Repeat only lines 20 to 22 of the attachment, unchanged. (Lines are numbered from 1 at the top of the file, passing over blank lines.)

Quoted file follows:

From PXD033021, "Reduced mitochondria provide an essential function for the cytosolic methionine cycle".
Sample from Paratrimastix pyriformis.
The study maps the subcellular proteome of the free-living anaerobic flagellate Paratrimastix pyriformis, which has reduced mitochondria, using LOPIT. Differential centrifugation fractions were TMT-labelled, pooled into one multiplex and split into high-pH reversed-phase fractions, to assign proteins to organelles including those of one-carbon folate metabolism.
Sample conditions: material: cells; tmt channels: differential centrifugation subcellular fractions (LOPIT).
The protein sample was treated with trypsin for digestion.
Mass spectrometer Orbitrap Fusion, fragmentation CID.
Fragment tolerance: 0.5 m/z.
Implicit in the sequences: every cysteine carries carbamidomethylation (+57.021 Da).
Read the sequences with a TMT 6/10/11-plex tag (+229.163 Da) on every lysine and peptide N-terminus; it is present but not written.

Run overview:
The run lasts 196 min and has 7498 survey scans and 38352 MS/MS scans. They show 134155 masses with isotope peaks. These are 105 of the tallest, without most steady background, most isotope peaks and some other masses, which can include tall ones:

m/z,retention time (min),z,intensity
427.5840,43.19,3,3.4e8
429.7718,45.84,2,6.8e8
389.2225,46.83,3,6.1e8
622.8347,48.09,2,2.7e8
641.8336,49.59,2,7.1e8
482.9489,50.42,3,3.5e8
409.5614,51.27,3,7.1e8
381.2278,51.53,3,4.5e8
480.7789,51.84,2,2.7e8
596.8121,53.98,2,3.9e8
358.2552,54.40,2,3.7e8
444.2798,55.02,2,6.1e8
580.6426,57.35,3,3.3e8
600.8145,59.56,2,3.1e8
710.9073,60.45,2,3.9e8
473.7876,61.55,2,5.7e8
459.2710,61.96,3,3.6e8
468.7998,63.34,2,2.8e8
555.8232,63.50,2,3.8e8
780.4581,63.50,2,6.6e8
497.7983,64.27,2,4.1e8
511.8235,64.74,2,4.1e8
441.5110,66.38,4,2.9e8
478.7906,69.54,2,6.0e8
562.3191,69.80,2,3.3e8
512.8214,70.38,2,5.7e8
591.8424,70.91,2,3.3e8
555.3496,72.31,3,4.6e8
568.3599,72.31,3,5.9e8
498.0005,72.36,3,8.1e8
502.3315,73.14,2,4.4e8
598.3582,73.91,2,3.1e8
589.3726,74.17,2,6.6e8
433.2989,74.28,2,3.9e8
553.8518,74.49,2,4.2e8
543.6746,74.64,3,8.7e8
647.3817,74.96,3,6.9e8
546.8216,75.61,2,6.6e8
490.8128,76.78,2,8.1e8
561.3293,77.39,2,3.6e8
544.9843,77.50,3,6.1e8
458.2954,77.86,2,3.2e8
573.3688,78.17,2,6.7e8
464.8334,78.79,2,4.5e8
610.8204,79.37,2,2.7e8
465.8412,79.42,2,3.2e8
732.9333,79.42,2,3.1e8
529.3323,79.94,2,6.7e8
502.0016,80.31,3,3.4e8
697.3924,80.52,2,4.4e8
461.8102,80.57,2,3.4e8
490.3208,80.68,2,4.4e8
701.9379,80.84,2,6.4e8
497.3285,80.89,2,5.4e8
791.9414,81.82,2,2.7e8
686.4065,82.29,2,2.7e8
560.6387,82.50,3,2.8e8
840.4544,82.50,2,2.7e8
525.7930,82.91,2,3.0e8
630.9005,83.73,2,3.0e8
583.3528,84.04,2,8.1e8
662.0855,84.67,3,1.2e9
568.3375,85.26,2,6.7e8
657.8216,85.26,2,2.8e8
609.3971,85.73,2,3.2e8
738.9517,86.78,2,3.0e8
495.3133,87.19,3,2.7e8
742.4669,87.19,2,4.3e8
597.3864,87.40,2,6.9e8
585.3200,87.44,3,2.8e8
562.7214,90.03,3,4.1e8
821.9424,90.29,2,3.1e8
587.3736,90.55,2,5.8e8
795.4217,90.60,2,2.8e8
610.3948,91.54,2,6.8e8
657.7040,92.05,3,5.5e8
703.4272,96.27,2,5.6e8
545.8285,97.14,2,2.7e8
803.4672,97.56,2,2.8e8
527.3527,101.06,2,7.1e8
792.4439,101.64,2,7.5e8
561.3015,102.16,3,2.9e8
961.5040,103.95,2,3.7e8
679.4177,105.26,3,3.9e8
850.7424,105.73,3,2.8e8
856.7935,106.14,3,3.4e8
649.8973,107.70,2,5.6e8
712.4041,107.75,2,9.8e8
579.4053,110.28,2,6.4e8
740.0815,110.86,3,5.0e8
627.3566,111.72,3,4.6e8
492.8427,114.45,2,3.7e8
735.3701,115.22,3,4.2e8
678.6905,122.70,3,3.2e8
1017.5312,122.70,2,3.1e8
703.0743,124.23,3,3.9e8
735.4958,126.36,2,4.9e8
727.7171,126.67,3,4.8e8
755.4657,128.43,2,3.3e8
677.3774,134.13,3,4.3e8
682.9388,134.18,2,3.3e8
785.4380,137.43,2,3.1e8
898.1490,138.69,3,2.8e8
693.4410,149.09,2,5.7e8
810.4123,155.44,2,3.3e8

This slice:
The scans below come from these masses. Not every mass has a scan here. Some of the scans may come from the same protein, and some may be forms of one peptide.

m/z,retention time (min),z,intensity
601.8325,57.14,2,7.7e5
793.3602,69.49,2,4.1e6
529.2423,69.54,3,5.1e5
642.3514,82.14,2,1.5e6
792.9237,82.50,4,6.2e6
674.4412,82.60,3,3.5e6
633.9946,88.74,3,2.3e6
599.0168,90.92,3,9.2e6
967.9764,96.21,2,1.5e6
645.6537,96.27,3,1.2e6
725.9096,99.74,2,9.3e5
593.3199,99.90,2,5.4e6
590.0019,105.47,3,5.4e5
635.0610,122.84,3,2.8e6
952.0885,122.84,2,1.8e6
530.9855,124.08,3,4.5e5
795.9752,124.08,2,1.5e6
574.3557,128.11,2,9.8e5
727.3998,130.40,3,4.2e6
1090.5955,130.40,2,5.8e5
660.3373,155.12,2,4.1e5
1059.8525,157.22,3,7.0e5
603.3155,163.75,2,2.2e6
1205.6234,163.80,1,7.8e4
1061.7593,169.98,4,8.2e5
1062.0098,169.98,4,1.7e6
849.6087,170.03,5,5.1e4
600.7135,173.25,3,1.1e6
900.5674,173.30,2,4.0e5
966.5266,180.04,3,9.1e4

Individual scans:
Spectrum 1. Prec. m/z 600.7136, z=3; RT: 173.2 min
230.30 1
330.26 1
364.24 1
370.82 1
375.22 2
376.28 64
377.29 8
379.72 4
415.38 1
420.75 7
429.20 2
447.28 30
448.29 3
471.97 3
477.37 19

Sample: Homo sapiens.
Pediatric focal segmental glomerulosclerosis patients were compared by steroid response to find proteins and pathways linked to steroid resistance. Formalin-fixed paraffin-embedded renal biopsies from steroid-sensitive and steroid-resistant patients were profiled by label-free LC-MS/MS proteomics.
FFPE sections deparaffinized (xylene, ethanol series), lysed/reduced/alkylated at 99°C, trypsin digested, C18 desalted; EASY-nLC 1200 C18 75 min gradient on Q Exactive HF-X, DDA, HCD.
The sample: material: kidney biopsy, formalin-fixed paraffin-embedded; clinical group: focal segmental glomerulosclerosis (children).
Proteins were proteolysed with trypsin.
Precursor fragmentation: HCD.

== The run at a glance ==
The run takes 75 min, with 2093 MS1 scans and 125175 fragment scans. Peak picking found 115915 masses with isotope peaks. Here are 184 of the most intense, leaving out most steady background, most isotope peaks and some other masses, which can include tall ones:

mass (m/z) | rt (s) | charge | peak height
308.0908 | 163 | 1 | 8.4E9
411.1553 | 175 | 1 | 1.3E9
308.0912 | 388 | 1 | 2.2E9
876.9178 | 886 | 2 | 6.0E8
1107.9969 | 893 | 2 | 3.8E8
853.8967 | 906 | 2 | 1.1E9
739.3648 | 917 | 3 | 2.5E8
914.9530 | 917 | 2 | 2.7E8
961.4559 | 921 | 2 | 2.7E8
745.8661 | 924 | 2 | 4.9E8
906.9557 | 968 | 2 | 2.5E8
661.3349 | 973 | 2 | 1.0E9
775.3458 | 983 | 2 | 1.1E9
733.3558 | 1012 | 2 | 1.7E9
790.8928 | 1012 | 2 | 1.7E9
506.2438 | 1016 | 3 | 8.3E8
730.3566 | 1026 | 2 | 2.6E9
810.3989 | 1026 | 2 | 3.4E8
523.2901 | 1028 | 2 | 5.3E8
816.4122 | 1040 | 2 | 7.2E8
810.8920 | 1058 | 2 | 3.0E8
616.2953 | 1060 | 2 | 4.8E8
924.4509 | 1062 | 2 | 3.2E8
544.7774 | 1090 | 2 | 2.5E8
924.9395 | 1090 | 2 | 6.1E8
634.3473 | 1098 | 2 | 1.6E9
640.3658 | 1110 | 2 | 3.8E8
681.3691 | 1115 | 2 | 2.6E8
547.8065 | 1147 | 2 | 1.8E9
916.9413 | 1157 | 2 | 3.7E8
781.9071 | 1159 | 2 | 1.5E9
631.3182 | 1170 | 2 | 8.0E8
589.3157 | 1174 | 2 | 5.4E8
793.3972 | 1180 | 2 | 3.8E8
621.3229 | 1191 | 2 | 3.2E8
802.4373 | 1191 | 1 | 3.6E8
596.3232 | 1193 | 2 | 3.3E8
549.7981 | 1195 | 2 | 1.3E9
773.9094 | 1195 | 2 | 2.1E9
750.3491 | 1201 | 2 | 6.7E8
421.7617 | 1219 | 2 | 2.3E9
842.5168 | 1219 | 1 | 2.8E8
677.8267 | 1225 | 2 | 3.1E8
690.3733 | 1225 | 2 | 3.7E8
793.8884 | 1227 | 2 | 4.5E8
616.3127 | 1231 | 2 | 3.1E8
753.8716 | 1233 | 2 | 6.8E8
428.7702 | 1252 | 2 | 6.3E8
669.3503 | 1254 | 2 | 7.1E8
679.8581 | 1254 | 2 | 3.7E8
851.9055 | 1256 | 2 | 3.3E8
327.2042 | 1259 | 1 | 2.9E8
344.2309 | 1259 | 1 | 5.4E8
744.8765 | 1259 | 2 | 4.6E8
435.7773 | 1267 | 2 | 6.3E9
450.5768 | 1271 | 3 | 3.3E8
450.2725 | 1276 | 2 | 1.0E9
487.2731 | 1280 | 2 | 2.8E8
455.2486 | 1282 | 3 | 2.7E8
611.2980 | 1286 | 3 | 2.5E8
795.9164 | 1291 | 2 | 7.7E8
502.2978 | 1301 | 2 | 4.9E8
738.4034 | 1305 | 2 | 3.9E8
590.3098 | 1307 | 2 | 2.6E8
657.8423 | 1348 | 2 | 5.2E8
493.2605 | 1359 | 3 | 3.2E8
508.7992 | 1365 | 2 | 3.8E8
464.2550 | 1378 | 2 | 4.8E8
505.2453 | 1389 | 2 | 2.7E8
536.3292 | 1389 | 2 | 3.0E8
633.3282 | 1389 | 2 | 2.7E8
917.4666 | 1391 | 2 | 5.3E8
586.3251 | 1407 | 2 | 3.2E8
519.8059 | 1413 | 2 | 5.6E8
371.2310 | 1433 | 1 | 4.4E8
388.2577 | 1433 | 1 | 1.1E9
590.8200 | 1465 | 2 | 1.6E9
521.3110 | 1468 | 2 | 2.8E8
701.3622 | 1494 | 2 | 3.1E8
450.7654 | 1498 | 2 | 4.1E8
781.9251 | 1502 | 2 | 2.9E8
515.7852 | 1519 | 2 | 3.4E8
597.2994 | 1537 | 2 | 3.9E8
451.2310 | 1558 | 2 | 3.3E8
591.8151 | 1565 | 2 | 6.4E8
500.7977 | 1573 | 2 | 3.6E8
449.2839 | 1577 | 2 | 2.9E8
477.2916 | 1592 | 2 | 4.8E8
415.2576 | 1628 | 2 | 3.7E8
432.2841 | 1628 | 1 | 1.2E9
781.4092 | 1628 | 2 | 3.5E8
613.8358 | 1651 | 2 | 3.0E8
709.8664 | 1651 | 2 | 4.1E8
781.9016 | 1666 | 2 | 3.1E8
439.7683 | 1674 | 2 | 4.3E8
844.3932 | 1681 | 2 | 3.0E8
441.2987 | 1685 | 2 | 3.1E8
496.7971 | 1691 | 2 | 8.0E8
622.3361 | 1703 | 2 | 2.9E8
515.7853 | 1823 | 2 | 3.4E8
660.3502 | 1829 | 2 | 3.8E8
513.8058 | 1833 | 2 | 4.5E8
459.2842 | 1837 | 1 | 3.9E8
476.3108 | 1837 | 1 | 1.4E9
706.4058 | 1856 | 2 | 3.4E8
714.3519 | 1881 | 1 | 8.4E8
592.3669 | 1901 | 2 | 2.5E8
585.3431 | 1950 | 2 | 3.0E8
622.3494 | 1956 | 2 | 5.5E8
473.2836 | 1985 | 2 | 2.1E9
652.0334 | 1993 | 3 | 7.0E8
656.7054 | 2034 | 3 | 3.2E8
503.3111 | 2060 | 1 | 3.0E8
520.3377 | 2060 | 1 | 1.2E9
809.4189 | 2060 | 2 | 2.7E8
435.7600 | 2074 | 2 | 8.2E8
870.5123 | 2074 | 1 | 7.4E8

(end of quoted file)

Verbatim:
381.2278,51.53,3,4.5e8
480.7789,51.84,2,2.7e8
596.8121,53.98,2,3.9e8